Our View / Endorsement: Radinovich emerges even stronger
How unfortunate that Joe Radinovich found himself caught up in the bombshell news stories last month over the rehiring of a former U.S. Rep. Rick Nolan staffer who had been credibly accused of sexual harassment.
Although Radinovich, a candidate to replace Nolan, was able to answer for his role related to the rehiring — he acted decisively and appropriately as Nolan's campaign manager, an assessment echoed by even the victims — the possibility of guilt by association would have been unfortunate at the least and politically derailing at worst for Radinovich.
To Radinovich's credit, he emerged from the scandal instead, and he is an even stronger candidate now in Minnesota's 8th Congressional District. This after he already had been the most knowledgeable, best prepared, and most experienced in a field of five strong DFL hopefuls.
Voters from the DFL in the Aug. 14 primary can pick Radinovich to advance to the Nov. 6 general election to face a tough Republican opponent in Pete Stauber, a former Duluth police officer and current St. Louis County Board member. The Independence Party's Ray "Skip" Sandman also is running once again for the seat.
It was Radinovich who urged Nolan to fire Jim Swiderski from Nolan's 2016 election campaign immediately after learning about the allegations of harassment and repeated groping. This was after Swiderski had been allowed, the year before, to resign from Nolan's congressional staff rather than face discipline. Nolan then brought Swiderski back to work from home for Nolan's re-election.
"The more the facts become apparent about how this all happened, I think it'll reflect well on my actions and the decisive nature of them. When I was made aware, I did exactly as I should have," Radinovich said in a candidate-screening interview with members of the News Tribune Editorial Board.
"(Swiderski) shouldn't have been hired on to the campaign to begin with, and I dealt with that immediately and decisively and in a way that was to the satisfaction of the women involved," Radinovich said. "I said we have to fire him. ... I did it at the McDonald's in Elk River. It was one of the most unpleasant experiences of my life."
Radinovich first got into politics in the eighth grade — the grassroots protesting and community-organizing side of politics — when budget cuts were threatened by his Crosby-Ironton Independent School District.
His fight for funding for education in rural districts continued in 2012 when he was elected to the Minnesota Legislature. He was unelected just two years later after he supported marriage equality, which a majority of his district then opposed.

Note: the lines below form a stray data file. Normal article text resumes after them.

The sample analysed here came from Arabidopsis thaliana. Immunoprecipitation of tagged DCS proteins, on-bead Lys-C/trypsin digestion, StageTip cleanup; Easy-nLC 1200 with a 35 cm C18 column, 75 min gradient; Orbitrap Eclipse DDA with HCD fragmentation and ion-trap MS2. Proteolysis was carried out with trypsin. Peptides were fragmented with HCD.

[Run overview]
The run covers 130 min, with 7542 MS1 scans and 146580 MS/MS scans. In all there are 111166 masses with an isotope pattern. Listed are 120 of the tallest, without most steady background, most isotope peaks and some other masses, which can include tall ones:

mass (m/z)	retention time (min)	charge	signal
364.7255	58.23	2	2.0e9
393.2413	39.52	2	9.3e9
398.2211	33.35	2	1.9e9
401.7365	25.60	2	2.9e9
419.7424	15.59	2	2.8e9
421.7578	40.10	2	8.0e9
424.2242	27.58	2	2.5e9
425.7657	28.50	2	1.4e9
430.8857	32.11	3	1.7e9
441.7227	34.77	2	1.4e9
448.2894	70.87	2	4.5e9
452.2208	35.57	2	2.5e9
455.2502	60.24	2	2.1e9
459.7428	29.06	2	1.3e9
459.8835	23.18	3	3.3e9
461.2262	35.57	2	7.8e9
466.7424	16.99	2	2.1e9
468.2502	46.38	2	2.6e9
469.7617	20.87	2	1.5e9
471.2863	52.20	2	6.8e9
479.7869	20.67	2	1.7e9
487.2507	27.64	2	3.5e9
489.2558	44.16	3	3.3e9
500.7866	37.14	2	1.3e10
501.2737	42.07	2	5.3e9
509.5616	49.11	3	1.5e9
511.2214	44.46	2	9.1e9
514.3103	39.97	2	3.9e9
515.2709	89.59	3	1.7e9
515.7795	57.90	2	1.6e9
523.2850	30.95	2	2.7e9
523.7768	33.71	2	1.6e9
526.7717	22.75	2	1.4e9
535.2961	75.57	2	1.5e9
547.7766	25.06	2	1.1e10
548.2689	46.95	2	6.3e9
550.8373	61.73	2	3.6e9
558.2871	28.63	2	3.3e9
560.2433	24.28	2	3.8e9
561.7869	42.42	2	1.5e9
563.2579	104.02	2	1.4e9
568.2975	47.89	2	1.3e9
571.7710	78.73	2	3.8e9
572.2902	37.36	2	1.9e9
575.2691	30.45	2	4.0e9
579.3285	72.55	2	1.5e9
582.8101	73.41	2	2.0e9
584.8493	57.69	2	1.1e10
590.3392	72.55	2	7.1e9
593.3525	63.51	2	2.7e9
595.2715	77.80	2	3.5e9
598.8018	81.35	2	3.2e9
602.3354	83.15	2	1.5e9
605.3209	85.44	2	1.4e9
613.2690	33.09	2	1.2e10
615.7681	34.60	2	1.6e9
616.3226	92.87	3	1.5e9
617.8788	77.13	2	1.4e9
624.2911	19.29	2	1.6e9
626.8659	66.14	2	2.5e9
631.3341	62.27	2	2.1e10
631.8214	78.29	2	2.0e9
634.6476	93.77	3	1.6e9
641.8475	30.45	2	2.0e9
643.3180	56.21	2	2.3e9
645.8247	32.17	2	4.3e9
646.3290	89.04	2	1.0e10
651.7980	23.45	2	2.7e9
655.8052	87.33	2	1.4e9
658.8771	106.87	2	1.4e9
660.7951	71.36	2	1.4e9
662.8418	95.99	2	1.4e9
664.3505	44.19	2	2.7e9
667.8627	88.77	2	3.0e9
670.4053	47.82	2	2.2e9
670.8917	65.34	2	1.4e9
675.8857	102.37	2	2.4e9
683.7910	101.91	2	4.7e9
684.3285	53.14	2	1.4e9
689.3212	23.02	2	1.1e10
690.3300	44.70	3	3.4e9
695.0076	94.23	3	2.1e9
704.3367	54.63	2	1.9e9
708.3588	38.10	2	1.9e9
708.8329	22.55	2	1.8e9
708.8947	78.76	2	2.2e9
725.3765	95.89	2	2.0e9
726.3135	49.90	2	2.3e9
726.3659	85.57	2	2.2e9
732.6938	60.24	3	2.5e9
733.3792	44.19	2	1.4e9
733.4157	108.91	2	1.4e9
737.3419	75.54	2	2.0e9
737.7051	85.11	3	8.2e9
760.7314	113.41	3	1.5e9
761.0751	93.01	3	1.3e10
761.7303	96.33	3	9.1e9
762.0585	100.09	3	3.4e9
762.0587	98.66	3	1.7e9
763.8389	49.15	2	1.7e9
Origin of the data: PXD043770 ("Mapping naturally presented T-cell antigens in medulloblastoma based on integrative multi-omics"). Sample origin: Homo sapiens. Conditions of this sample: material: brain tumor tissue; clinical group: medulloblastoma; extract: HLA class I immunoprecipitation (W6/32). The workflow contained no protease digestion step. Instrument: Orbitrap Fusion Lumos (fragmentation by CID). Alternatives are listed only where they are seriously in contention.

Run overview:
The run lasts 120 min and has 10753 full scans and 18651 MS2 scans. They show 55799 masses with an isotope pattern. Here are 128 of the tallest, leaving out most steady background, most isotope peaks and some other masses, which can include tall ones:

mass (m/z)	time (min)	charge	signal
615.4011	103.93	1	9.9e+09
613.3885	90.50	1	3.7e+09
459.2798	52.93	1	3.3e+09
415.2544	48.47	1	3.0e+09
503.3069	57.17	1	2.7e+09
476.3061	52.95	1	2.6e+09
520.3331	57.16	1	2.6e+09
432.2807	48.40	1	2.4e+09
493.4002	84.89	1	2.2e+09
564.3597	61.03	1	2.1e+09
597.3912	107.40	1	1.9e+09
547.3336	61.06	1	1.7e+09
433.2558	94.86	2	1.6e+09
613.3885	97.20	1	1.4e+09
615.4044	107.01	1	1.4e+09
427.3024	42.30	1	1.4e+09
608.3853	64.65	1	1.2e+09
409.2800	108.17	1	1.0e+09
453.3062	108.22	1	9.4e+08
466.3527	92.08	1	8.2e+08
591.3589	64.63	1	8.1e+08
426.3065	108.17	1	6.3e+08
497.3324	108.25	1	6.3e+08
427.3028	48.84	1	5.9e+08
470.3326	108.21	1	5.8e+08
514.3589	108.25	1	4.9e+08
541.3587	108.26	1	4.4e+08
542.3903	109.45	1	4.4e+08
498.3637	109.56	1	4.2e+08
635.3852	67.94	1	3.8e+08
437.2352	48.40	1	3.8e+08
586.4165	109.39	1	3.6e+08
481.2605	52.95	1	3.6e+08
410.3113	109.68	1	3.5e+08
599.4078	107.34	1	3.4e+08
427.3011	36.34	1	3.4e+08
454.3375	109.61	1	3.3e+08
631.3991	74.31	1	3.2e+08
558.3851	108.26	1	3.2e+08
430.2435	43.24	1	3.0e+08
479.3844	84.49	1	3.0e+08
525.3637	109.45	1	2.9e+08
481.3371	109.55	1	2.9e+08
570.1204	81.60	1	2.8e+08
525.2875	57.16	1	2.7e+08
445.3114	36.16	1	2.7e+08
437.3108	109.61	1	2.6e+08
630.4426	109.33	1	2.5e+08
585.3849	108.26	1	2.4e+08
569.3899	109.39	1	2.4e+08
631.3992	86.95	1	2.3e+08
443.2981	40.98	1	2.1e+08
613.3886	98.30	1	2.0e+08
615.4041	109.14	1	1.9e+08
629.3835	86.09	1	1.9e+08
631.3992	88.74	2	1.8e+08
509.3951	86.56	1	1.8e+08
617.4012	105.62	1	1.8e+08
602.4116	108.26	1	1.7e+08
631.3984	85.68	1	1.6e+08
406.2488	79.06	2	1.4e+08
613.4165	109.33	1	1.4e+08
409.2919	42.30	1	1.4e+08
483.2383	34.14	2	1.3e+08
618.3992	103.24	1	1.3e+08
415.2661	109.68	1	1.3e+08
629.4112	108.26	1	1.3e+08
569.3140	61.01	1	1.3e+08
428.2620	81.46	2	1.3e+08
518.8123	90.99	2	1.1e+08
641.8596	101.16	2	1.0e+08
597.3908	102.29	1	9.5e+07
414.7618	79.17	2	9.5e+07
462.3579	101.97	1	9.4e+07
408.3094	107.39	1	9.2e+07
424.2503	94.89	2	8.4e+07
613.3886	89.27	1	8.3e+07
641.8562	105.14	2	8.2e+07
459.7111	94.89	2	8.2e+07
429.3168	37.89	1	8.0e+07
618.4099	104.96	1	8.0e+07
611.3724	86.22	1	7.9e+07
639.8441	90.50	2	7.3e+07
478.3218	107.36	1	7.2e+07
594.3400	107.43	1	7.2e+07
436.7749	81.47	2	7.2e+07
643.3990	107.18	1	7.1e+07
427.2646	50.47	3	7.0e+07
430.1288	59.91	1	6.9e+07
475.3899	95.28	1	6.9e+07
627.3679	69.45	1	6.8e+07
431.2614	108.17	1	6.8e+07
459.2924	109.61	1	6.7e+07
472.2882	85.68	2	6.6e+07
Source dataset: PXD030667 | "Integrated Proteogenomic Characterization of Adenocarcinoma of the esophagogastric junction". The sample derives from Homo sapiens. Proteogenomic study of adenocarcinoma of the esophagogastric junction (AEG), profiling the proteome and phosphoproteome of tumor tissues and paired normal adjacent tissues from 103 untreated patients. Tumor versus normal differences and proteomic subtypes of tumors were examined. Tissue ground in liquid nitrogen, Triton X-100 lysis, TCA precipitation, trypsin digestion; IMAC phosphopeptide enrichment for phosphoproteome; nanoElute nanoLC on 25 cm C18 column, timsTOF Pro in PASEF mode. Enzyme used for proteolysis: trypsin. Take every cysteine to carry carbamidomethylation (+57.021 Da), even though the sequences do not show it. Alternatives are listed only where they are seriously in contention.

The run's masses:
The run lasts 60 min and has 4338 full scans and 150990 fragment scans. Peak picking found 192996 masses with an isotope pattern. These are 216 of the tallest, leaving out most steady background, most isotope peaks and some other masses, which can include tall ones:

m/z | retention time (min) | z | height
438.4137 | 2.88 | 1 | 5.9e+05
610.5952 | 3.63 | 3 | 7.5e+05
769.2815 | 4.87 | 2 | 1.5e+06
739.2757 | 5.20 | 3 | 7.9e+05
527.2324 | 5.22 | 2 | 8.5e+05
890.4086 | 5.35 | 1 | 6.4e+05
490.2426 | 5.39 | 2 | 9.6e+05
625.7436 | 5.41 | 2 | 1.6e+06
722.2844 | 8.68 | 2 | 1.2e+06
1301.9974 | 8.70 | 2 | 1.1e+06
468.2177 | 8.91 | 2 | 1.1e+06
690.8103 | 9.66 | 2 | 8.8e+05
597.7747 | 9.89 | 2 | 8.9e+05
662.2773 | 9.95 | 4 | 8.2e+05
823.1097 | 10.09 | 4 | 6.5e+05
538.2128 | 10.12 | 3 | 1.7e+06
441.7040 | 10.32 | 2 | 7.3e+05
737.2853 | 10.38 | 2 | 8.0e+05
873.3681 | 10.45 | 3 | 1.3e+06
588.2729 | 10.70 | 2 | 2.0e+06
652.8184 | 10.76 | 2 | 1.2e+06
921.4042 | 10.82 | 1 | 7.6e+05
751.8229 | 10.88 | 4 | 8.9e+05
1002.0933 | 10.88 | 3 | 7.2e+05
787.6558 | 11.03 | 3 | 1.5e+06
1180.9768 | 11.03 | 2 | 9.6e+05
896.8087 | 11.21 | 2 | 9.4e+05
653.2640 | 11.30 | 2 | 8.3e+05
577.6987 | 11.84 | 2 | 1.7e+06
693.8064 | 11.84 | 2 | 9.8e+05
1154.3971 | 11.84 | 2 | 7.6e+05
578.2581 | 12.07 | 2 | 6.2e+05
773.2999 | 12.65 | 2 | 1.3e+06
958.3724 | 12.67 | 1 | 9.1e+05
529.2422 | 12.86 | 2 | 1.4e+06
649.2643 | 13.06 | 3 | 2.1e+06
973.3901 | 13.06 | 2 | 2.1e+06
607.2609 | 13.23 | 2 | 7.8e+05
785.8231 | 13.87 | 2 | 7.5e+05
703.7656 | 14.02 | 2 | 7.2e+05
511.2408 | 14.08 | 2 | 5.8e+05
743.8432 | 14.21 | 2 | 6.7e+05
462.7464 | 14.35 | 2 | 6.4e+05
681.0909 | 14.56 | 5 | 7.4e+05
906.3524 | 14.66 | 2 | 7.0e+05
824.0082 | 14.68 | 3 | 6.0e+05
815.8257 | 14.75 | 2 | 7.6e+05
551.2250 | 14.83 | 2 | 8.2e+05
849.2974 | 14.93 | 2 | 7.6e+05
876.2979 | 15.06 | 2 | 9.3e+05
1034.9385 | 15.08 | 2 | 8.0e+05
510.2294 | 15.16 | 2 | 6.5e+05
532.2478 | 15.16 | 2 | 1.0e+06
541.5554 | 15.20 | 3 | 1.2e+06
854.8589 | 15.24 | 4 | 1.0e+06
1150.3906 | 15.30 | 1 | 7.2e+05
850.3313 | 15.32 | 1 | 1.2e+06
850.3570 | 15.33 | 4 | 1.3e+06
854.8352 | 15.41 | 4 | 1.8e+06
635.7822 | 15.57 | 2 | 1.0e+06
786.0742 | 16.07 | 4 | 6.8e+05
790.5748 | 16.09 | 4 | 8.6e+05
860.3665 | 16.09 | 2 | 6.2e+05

Radinovich also has worked for the American Federation of Government Employees; for rural broadband, downtown revitalization, and arts and culture as assistant commissioner of the Iron Range Resources and Rehabilitation Board; and for Minneapolis Mayor Jacob Frey.
Radinovich said there's an abundance of economic opportunity on the Iron Range, despite the reality that technology and mechanization are reducing the need for workers. For example, in 1980, in round numbers, 14,500 miners on the Iron Range produced 40 million tons of iron ore. Production remains at about 40 million tons but with only 4,000 miners now. Radinovich vowed to advocate always for working Minnesotans and working Americans.
"We have to have a vision for the future," he said, listing as parts of his vision expanded broadband, more-affordable child care, and more federal investments in infrastructure and in technical colleges to help fill the good-paying blue-collar jobs that currently are in high demand.
On copper-nickel mining: "I support a process to evaluate these projects. I think they can be done safely," he said. "Then companies (need to be) held accountable to the plans they've laid out and that have been approved ... in the regulatory process."
On Enbridge's proposed Line 3 Replacement Project: "A new pipeline is safer than an old pipeline," Radinovich said. "We need to move away from fossil fuels, but we're going to have a transition period, and oil isn't only used for gasoline. It's used for any number of different products, and so it's going to continue to be around for a number of years."
Other DFLers in the Aug. 14 primary are North Branch Mayor Kirsten Kennedy; former TV news anchor Michelle Lee of Moose Lake; Minnesota House District 6B Rep. Jason Metsa of Virginia; and Soren Christian Sorensen, a blogger and self-described "citizen journalist" who lives near Bemidji.
In a strong DFL field, Radinovich is the one who has kept on getting stronger.
ABOUT THIS ENDORSEMENT
This endorsement editorial was determined entirely by the Duluth News Tribune Editorial Board. The members of the board are Publisher Neal Ronquist, Editorial Page Editor Chuck Frederick, employee representative Kris Vereecken and citizen representative Julene Boe.